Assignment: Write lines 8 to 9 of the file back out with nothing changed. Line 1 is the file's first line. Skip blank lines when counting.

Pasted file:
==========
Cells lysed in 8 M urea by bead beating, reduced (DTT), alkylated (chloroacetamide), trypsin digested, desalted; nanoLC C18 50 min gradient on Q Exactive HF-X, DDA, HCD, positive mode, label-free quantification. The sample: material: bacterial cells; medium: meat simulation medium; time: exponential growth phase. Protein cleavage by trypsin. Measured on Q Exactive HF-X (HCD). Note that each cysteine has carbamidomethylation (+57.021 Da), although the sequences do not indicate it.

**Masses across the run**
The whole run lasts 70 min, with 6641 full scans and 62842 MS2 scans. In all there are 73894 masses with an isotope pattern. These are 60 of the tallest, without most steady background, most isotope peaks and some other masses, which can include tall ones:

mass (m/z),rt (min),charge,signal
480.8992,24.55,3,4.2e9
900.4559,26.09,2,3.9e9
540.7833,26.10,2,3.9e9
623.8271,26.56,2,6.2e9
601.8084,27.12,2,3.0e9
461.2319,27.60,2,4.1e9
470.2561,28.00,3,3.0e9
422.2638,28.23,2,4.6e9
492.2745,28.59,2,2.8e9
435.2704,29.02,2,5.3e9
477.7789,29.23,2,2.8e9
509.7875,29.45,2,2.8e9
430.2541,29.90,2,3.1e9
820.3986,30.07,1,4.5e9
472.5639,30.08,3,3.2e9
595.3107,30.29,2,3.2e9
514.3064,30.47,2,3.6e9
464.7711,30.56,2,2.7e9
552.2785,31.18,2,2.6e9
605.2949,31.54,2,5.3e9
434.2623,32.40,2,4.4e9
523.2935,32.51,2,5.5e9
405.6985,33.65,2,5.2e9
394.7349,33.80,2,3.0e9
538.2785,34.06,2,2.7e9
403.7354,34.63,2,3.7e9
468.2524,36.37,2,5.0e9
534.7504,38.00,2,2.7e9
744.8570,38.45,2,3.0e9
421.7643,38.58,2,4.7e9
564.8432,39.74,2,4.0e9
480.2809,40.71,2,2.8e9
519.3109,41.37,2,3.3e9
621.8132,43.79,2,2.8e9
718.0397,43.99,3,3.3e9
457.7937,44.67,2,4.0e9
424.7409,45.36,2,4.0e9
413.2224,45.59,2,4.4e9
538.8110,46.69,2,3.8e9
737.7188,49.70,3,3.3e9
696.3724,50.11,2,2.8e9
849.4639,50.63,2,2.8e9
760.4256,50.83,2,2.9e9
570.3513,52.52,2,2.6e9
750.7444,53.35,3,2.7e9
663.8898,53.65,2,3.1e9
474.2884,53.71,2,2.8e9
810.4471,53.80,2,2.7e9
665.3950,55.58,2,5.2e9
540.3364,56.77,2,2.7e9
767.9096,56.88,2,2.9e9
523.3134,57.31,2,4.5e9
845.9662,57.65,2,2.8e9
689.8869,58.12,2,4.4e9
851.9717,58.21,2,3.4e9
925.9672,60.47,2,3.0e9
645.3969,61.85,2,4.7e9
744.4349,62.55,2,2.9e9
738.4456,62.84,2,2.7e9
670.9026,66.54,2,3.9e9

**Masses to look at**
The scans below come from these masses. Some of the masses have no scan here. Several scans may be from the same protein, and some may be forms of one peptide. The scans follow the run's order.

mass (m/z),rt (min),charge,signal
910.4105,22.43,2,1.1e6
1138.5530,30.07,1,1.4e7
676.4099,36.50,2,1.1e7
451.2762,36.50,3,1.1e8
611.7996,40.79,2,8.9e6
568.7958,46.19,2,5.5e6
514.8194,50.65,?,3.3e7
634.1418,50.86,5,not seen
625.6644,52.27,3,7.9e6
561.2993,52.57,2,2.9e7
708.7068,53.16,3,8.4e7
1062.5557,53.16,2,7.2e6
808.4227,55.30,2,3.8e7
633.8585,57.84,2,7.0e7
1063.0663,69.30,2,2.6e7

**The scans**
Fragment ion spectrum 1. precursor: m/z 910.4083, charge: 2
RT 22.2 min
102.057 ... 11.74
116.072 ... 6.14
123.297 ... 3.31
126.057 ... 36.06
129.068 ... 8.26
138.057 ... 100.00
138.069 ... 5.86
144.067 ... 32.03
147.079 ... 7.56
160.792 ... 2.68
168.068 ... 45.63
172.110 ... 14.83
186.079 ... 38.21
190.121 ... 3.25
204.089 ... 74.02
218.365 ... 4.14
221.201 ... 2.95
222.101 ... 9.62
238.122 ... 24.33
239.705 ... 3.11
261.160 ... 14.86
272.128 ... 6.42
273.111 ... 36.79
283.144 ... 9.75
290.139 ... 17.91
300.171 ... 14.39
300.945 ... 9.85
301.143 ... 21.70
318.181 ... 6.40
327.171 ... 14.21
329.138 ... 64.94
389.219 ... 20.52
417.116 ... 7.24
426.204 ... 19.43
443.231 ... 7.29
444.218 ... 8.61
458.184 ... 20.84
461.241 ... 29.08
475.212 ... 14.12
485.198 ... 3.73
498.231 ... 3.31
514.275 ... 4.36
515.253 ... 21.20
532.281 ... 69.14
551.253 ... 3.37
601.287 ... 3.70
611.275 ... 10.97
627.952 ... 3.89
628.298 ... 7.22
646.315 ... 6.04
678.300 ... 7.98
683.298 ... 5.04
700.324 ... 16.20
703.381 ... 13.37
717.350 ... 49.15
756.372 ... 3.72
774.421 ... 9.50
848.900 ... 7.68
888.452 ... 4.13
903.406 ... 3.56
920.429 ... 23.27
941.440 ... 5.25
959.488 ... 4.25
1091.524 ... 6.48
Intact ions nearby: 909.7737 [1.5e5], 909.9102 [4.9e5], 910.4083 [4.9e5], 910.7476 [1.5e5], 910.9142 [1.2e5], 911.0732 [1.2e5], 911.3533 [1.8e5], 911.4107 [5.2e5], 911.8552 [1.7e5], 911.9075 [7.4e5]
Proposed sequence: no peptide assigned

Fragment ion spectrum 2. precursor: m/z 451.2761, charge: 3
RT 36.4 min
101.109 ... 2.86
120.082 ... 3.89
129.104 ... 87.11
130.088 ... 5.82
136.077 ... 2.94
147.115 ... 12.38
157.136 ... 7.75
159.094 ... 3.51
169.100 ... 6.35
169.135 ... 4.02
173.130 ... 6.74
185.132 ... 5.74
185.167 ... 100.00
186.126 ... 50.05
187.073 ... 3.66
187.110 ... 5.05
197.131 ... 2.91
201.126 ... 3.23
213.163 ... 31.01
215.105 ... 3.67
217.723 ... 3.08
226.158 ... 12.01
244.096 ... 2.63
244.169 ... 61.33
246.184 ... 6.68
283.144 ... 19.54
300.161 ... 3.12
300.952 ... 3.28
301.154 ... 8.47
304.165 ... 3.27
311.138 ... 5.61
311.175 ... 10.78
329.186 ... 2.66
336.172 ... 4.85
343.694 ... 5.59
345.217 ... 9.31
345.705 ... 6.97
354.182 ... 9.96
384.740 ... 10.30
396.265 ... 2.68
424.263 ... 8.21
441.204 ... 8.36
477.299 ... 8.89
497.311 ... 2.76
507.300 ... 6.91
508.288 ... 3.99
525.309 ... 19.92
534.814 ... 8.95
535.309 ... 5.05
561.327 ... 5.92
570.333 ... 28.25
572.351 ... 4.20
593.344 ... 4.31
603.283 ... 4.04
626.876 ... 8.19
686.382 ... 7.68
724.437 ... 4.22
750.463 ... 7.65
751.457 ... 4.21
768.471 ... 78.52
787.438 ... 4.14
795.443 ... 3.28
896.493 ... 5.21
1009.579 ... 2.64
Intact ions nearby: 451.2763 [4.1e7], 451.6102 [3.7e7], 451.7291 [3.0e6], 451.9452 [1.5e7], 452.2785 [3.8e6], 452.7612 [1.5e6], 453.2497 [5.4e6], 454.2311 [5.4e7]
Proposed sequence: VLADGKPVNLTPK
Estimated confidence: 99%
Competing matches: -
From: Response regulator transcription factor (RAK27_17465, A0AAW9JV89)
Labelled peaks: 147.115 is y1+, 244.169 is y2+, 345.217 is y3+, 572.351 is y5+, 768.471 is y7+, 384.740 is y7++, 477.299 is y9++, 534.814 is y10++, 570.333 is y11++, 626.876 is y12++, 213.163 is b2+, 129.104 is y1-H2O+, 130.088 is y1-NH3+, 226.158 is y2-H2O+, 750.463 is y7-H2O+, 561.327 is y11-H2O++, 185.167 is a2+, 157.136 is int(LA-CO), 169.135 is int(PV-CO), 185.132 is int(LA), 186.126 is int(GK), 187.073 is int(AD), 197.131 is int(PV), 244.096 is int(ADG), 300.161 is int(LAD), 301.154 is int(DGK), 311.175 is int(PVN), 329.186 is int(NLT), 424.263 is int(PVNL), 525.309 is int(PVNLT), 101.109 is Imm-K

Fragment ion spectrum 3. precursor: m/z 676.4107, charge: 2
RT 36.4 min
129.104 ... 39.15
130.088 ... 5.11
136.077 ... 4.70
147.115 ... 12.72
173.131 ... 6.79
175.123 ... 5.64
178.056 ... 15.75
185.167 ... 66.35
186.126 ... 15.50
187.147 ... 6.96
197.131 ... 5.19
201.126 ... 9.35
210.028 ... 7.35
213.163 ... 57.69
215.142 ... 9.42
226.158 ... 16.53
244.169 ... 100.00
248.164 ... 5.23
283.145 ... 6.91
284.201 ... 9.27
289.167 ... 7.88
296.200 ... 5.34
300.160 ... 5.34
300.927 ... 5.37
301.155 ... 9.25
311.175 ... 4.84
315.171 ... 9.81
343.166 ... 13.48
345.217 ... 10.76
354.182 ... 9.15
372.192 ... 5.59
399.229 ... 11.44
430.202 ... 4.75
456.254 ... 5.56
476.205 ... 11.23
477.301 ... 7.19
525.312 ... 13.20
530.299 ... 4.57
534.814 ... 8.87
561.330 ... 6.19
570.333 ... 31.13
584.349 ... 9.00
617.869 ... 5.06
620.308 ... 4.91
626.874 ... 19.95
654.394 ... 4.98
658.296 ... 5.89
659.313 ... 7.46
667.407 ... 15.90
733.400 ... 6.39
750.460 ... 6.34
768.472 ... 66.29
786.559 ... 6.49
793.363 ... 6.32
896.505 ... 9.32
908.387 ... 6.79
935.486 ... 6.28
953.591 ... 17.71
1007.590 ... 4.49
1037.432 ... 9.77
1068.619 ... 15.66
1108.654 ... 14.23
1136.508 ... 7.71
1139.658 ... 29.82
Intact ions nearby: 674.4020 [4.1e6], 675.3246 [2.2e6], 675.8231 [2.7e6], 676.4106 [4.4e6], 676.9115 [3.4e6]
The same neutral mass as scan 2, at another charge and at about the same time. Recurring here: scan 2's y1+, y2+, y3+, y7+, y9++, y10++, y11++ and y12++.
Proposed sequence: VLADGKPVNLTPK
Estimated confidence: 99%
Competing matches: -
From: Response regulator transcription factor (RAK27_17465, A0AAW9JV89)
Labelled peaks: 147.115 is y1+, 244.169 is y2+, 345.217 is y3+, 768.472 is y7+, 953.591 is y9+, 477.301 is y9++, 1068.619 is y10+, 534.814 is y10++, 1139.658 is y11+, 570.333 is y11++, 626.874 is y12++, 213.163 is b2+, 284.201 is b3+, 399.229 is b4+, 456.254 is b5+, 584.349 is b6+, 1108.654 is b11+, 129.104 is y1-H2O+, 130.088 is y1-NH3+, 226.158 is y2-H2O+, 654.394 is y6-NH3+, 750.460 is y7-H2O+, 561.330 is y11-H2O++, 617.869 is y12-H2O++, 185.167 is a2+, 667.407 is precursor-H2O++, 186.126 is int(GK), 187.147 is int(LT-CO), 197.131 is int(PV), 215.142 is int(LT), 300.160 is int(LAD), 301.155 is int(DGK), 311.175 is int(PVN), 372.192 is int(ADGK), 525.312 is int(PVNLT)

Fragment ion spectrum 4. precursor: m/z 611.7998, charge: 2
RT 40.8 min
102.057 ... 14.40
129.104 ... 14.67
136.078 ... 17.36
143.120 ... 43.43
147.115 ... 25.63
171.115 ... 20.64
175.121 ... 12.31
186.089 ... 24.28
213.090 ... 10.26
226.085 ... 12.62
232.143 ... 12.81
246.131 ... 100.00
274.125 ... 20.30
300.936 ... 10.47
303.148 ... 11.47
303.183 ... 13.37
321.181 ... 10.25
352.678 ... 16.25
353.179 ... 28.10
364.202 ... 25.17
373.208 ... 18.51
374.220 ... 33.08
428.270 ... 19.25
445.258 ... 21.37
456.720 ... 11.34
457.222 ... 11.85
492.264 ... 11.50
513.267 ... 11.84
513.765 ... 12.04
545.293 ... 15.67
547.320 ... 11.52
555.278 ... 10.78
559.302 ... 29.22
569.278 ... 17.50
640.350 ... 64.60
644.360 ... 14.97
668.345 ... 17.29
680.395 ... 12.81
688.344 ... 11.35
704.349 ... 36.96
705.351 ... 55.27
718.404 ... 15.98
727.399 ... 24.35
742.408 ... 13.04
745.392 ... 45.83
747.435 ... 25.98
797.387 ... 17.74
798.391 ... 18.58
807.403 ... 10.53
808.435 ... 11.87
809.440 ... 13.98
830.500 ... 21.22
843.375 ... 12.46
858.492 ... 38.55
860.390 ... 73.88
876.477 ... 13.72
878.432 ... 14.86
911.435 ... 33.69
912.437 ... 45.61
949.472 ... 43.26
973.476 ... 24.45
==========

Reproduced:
623.8271,26.56,2,6.2e9
601.8084,27.12,2,3.0e9